Brussels AI legislation should prevent human rights violations

Technology29 Jan ’23 08:24Author: Luc de Klerk

The popular ChatGPT program is sparking a discussion about Artificial Intelligence (AI) in Europe. This year, the EU will introduce AI legislation that should, among other things, prevent human rights violations. However, the system behind ChatGPT would so far fall outside the legislation.

ChatGPT is a self-learning computer program that learns from the input people give the program in the form of, for example, the question to write an essay. MEP Kim van Sparrentak (GroenLinks) is not yet very concerned about its use among students. “While I was young, Wikipedia was just getting started, and I think we all used it avidly, and we didn’t come off very badly.”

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AI is seen as a product and because there is a joint European market, there must therefore also be joint European rules, says Van Sparrentak. In addition, according to the politician, it is also important to arrange this jointly, because European countries are stronger together against the large companies such as Google and Microsoft that are involved in AI.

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According to Artificial Intelligence professor Stefan Leijnen, it is important that Europe legislates, but it is not enough, he says. ‘In Europe we are a little bit in the backseat and America is behind the wheel.’ It is therefore important that we develop high-quality AI products ourselves in Europe.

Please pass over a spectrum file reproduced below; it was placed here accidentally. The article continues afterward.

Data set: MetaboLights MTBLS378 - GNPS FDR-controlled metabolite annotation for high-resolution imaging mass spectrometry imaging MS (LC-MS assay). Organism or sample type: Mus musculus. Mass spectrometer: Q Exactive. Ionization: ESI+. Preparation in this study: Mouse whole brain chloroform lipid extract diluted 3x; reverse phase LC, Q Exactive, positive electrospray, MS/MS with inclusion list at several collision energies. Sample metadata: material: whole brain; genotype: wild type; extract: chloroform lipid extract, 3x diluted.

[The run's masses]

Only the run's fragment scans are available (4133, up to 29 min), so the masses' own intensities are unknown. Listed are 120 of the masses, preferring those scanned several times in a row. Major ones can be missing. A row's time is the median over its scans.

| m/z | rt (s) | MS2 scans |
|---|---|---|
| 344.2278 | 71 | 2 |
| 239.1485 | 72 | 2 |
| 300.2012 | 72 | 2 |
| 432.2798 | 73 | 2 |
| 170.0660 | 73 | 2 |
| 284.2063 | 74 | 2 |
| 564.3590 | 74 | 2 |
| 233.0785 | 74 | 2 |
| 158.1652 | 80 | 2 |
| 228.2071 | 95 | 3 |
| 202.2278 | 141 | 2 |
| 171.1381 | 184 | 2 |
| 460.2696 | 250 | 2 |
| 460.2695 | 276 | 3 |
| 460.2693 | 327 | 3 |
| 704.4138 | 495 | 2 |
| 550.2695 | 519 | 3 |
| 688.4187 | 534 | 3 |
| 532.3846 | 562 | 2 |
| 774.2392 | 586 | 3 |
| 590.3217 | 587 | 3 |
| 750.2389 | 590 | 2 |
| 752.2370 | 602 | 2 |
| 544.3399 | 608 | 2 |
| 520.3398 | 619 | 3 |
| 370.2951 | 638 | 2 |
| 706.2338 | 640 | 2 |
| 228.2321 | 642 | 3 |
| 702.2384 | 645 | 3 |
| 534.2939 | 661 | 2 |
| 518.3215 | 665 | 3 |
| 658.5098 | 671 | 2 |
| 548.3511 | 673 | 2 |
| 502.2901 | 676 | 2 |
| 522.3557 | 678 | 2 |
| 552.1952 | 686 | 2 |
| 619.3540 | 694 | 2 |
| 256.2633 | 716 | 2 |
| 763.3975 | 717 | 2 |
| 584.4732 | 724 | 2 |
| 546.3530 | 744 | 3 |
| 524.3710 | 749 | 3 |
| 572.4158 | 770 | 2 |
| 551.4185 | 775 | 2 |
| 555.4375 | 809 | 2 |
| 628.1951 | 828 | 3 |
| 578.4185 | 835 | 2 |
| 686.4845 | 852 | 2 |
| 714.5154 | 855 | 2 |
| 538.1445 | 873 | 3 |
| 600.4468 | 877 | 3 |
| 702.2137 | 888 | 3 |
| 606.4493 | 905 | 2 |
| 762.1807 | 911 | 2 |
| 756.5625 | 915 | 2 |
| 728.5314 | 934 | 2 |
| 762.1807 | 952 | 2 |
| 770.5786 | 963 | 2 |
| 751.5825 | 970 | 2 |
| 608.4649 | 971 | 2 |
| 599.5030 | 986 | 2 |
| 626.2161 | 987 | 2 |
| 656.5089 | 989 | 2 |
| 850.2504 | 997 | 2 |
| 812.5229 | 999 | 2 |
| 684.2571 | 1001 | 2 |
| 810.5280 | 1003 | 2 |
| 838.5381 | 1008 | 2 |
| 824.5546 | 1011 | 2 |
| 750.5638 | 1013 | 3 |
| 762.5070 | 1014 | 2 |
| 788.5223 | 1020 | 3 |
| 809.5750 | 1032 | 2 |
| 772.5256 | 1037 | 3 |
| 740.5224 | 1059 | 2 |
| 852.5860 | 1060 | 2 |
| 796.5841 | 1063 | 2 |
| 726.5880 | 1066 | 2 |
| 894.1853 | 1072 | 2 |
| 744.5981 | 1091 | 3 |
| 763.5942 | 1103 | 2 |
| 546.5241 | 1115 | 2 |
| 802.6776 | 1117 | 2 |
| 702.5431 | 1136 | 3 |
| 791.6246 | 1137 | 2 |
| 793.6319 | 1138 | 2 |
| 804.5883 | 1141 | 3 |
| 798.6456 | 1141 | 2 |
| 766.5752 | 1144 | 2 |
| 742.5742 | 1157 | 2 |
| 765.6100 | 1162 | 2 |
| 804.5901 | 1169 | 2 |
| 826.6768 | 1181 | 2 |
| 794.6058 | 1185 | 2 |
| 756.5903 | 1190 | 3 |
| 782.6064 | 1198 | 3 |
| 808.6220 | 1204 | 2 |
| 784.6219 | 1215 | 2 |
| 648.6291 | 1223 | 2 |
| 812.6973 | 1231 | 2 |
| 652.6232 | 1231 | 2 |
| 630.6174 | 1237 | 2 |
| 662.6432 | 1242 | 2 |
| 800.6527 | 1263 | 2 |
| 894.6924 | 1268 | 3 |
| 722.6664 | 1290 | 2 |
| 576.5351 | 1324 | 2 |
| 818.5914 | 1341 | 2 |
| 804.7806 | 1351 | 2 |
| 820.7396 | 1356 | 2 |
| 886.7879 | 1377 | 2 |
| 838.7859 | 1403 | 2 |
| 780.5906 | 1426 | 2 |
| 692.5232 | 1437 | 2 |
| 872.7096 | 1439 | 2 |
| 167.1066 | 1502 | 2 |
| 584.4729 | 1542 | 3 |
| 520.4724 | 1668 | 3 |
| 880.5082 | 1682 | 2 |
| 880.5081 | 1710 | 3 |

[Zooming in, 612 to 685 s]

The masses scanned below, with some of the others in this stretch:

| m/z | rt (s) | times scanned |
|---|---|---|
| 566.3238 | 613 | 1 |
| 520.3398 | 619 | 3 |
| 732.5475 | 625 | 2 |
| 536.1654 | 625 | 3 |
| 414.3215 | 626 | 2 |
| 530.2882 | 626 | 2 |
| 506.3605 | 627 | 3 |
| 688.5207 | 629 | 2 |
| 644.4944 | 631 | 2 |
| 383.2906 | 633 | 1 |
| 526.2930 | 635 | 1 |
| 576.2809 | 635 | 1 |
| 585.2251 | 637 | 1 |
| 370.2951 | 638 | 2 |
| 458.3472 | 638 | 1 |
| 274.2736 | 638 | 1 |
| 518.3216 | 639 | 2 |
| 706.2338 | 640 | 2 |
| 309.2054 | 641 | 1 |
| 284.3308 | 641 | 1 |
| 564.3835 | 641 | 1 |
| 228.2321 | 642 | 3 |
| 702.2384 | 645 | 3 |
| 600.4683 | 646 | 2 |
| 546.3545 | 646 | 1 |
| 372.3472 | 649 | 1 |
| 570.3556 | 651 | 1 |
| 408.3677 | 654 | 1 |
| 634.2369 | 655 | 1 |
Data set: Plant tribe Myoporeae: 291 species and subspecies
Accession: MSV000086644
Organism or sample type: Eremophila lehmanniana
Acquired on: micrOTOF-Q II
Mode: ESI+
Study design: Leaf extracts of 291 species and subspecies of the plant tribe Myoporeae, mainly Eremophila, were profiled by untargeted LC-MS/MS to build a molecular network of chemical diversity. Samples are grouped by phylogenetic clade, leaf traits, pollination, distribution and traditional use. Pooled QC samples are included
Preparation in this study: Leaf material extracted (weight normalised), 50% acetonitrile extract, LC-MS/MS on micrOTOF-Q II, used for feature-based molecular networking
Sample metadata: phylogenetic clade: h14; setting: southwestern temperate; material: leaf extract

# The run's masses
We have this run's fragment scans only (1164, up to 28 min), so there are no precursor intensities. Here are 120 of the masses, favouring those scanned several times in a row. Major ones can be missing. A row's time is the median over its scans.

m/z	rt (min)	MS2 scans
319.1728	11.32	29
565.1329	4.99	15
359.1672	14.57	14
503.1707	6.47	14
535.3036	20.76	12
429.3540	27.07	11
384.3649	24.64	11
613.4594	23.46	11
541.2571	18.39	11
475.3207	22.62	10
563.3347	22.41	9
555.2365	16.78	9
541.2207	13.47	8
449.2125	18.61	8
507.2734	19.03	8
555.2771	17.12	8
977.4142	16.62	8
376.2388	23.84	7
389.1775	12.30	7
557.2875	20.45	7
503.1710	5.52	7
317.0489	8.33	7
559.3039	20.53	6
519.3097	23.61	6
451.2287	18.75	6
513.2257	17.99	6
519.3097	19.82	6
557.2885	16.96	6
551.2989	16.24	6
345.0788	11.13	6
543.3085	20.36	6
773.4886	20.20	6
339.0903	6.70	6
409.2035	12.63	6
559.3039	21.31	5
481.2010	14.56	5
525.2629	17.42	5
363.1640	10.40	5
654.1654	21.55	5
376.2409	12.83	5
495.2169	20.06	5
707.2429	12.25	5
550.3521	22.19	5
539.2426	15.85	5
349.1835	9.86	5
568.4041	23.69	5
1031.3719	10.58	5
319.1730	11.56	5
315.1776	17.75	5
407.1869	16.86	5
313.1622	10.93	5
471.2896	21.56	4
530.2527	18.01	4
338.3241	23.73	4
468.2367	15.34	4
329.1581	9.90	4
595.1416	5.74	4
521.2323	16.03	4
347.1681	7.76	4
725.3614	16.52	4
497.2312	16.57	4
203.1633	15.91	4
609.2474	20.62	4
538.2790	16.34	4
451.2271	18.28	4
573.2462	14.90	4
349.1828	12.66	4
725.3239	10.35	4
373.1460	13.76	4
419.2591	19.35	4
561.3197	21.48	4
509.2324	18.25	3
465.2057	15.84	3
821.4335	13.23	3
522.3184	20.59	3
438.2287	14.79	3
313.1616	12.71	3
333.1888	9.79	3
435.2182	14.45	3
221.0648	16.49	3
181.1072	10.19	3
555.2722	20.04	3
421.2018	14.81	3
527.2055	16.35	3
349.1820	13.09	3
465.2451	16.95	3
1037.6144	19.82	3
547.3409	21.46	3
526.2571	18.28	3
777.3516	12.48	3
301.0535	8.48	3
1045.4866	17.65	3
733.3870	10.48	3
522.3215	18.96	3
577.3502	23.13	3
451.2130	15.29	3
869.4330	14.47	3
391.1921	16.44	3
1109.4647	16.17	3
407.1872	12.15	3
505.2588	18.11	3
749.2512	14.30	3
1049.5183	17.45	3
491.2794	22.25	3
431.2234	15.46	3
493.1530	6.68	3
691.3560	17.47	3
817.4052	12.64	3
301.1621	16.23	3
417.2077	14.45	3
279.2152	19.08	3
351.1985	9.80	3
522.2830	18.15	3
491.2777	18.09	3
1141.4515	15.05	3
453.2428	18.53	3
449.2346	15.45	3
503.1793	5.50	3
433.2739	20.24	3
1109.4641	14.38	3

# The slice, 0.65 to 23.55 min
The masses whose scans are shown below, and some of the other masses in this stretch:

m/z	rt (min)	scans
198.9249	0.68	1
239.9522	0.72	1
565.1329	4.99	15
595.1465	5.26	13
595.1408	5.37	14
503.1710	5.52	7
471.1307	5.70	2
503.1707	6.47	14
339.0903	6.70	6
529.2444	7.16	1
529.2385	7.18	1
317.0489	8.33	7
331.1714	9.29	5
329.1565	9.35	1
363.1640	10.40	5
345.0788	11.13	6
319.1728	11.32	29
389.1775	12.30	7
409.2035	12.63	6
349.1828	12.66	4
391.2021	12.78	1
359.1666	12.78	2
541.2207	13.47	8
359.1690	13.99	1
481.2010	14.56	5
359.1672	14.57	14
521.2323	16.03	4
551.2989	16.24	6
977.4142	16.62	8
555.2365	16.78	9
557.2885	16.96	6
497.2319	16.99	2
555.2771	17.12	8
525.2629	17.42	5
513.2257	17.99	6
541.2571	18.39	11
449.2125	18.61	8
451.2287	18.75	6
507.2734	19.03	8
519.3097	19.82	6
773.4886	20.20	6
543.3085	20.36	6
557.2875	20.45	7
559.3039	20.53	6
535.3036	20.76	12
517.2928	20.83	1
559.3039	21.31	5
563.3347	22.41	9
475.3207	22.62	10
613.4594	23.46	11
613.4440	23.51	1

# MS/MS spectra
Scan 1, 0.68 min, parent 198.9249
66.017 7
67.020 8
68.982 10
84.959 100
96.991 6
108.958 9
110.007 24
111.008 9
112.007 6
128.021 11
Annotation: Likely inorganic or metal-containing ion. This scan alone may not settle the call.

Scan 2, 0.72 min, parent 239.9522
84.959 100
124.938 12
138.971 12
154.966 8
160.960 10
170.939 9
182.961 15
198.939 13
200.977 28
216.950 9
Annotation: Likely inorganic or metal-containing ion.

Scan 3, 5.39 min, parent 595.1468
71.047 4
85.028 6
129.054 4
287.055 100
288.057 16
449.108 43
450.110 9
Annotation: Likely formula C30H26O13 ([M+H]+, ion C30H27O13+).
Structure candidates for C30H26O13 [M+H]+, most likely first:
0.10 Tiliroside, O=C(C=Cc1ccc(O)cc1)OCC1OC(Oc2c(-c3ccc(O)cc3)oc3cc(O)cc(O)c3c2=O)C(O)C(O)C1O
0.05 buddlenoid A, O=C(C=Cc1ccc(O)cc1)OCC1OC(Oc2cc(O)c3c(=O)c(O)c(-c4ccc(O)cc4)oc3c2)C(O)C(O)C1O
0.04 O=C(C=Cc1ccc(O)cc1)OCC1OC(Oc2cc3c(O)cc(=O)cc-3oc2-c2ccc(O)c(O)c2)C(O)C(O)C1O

One way to tackle programs like ChatGPT is to have a transparency requirement. ‘If you call customer service, for example, you should always know whether you are talking to a human or an AI robot,’ says Leijnen. The current draft text of the AI ​​Act now contains such a transparency requirement.

However, Van Sparrentak is concerned that ChatGPT’s underlying system will not fall under the law. It only looks at what AI applications are made for, not what it can potentially be used for. The MEP compares it to a piece of chalk. “A crayon is made for coloring, but we know that children will also put it in their mouth.”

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It is not entirely clear what ChatGPT was made for. ‘That would mean that the program will fall outside the law,’ thinks the GroenLinks politician. ‘These systems would then not have to meet standards so that they do not discriminate, for example.’

According to Leijnen, it is not always possible to incorporate standards and values ​​into the software. Sometimes that is too difficult and it is therefore important that there is a certain social involvement in the development of AI.

No surprise

ChatGPT came as no surprise to many scientists as they see a much broader trend. Leijnen expects the trends of personalization and generative AI to converge. ‘You will soon receive AI-made content that is also specifically aimed at you.’

‘This new form of personalized content will have an impact on privacy,’ Van Sparrentak imagines. A great deal of data is already being collected from consumers and, according to Van Sparrentak, we must keep a close eye on this to ensure that this does not get out of hand.

The merchant and the missionary

European legislation will also ensure that standards from Europe will also be used elsewhere in the world. ‘If you are an American producer of an AI algorithm; and you have to make AI that respects human rights for the European market, then you could also incorporate that directly into the American version,’ says Leijnen

It will take some time before all this legislation is actually in place. They are still negotiating very hard in the European Parliament. The law will probably be ready by the end of the year.

The popular ChatGPT program is sparking a discussion about Artificial Intelligence (AI) in Europe. (ANP / ANP)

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